Photos: Ally Landale; Courtesy of Rizzoli

After a Dazed Retrospective, an Eye for What’s Next


Less than 24 hours after the Champagne-soaked opening of the London exhibition celebrating 20 years of Dazed & Confused, founder Jefferson Hack—looking unrumpled and bright-eyed—alit in Amsterdam for the launch of another, completely different, exhibition. “I suppose I should start saying no to opportunities, but sometimes they’re too good to pass up,” Hack said.

The editor was in the Netherlands for the opening of photo-centric Foam Gallery’s What’s Next? exhibit, which muses on the future of the photography museum, with a little help from thoroughbred curators from around the world. Hack’s own curatorial contribution includes two darkened rooms of digitized images, some shot by the magazine’s current roster of professional photographers (including cofounder Rankin), some open-sourced from the magazine’s reader network.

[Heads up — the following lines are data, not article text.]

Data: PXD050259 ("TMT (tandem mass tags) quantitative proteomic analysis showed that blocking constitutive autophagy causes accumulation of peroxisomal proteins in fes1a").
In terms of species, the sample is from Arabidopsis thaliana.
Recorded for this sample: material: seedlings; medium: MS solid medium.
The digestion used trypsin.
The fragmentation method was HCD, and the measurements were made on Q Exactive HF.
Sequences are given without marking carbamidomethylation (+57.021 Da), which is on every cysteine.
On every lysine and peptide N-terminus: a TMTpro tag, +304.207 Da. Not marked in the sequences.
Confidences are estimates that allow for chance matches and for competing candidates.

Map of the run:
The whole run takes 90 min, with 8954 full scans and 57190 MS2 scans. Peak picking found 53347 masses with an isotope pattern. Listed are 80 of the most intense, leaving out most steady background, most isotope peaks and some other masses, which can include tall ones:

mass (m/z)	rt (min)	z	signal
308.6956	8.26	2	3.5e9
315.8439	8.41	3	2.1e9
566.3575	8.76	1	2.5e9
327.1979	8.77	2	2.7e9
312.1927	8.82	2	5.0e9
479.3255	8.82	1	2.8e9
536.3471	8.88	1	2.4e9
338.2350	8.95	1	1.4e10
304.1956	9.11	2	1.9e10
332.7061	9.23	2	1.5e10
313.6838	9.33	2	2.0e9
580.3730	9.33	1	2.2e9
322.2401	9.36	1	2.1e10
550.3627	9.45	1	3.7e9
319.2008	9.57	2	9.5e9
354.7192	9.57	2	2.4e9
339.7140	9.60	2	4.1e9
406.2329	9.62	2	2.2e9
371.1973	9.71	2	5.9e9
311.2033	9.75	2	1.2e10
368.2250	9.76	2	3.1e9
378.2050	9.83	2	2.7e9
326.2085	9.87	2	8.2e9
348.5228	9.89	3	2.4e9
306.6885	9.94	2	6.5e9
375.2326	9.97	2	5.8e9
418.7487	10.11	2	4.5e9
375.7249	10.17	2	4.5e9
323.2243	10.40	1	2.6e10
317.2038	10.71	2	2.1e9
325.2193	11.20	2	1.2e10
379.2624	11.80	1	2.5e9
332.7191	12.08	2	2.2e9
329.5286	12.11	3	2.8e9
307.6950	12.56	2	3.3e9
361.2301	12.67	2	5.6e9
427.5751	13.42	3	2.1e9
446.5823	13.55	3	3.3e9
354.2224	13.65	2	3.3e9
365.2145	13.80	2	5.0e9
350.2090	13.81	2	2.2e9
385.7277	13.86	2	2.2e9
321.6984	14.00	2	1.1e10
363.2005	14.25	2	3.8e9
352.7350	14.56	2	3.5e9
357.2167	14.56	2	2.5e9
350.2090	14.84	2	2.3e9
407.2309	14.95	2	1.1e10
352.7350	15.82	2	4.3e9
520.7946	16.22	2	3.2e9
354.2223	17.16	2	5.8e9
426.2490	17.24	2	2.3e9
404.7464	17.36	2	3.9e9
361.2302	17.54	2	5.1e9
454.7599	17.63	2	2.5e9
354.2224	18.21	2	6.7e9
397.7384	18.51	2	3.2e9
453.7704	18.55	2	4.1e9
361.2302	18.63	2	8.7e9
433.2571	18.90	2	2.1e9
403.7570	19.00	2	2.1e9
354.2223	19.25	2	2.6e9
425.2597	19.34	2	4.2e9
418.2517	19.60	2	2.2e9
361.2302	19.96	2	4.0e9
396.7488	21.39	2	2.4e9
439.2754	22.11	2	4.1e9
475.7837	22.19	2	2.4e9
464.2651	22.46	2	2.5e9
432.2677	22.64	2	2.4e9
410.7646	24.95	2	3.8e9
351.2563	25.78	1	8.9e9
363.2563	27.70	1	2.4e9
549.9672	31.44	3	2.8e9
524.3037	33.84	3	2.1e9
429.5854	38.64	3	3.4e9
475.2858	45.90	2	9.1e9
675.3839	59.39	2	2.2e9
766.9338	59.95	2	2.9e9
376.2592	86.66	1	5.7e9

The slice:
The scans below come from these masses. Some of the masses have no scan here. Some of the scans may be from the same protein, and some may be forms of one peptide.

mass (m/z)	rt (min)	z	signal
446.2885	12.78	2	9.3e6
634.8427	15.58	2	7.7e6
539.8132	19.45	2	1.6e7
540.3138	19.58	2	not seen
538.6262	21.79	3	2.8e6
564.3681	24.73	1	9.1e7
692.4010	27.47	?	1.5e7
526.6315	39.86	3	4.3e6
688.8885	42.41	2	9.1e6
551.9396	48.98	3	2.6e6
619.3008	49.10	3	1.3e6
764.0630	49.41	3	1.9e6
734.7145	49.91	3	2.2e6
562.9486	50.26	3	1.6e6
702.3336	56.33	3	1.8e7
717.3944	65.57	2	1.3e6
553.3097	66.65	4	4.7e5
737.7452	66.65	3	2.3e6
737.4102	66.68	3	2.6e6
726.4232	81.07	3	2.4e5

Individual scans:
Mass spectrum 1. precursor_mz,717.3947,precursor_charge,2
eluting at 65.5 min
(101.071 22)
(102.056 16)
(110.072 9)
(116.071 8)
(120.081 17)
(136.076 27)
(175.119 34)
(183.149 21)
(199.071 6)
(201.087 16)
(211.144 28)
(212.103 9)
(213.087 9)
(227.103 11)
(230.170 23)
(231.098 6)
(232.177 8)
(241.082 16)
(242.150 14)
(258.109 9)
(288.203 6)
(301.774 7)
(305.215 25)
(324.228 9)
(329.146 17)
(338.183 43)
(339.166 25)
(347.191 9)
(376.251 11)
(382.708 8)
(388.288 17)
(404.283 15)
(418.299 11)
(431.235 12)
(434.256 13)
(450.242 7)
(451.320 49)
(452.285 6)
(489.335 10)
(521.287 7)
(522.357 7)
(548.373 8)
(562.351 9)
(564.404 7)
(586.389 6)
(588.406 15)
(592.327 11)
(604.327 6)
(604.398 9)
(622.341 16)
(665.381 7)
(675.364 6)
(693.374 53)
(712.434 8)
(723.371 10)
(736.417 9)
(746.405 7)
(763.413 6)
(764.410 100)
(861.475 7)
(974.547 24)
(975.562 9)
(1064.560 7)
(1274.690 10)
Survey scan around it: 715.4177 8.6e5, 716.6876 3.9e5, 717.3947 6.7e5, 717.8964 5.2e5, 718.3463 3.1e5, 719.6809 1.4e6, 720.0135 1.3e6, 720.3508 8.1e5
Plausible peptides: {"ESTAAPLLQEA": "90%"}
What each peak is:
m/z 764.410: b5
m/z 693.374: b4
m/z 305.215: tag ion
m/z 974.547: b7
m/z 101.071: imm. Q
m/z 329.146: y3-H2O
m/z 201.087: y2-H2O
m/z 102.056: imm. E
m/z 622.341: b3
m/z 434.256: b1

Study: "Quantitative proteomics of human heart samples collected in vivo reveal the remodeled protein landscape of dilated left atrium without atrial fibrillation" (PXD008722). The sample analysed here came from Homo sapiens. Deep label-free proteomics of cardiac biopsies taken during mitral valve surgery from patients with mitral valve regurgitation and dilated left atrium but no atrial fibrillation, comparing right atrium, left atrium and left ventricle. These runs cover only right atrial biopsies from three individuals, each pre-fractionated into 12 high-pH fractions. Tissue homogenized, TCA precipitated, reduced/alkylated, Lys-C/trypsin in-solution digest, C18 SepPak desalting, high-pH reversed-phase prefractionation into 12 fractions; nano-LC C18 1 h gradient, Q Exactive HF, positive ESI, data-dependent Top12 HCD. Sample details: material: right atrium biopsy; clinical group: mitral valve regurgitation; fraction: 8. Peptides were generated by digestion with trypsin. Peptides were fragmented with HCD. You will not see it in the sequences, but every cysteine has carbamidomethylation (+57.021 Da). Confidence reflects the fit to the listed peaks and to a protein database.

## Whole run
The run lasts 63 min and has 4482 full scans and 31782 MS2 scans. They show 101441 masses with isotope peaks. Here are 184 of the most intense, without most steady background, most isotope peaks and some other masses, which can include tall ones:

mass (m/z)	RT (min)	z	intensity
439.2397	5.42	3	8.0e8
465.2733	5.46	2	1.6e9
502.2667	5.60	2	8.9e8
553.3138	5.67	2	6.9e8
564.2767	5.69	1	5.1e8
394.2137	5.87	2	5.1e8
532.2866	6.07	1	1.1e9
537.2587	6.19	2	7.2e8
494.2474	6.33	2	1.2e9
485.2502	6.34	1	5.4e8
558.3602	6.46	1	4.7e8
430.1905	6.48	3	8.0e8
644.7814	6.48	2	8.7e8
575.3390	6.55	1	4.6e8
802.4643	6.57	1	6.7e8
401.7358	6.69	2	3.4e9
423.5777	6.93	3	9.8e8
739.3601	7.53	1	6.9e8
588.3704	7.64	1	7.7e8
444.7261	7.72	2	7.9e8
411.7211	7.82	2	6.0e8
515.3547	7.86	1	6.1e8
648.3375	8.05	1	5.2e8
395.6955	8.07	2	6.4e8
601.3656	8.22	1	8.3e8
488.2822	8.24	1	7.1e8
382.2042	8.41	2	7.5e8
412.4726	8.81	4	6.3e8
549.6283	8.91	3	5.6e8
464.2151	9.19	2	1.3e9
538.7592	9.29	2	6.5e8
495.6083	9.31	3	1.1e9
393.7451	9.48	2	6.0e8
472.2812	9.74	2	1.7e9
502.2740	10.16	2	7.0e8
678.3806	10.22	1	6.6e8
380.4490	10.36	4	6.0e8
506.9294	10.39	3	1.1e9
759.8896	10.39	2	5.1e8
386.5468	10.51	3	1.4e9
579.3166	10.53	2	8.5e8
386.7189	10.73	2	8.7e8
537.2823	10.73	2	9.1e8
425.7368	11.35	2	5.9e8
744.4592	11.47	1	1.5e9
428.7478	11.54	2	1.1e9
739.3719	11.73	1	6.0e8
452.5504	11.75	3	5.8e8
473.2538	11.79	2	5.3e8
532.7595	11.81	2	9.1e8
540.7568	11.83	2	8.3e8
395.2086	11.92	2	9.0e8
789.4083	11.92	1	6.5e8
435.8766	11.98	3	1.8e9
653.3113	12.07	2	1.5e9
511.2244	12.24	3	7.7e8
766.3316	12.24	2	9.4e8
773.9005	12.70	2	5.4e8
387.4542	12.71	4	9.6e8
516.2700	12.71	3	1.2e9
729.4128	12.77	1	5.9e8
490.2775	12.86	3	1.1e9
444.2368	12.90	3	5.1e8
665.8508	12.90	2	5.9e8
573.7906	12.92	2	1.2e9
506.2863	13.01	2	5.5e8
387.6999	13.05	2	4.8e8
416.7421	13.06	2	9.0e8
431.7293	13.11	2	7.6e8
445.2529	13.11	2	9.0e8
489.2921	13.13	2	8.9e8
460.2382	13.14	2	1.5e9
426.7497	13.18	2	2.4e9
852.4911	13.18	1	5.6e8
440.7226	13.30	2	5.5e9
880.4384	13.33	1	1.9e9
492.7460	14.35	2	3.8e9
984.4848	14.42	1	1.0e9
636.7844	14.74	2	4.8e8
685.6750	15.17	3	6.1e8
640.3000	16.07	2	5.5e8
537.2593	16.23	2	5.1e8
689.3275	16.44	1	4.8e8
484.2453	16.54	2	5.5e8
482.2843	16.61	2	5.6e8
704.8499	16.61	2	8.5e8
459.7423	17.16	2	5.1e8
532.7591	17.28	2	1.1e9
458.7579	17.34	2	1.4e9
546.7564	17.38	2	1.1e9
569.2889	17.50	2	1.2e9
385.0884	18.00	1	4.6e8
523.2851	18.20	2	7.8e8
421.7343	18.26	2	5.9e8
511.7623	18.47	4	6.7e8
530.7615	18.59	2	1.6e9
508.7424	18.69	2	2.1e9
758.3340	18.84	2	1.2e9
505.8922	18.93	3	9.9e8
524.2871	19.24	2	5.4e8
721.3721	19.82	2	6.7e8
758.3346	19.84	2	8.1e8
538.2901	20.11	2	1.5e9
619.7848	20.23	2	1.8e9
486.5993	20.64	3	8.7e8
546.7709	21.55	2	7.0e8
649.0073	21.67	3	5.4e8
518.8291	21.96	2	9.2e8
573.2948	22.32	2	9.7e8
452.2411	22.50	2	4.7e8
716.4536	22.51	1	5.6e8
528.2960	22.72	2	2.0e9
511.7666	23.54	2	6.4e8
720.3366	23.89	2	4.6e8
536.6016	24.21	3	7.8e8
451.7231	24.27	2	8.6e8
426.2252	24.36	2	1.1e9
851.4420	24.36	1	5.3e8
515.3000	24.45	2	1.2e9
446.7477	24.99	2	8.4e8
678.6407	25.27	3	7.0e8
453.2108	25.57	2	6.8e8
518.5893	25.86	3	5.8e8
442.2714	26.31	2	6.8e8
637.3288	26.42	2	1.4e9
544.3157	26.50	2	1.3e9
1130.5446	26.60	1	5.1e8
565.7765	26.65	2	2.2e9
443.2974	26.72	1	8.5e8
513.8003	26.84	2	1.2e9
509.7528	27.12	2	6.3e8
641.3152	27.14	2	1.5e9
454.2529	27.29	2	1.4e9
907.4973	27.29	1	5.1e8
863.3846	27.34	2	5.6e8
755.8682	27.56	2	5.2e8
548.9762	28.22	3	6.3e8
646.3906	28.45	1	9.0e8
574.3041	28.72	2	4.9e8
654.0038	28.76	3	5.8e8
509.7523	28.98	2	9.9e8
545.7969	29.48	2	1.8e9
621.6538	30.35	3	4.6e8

The use of digital images was something of a departure for a man more accustomed to putting together glossy pages. “I’m so used to curating and editing in 2-D, so I enjoyed the opportunity to use technology in this way, but I deliberately displayed the images on 1980s-style TV screens, which are completely different to flat, iPad ones that we’re used to touching,” he told

His Amsterdam debut at Foam comes exactly five years after the same gallery played host to The Kate Show, a collection of images and installations contemplating the enduring appeal of his ex, Kate Moss. All of this left us wondering whether What’s Next for the space might one day have to do with Lila Grace, the pair’s daughter, now nine years old? “She loved the show and she loved the pieces in the show, but I think she wants to be a chef at the moment,” her father said. “It changes every ten minutes.”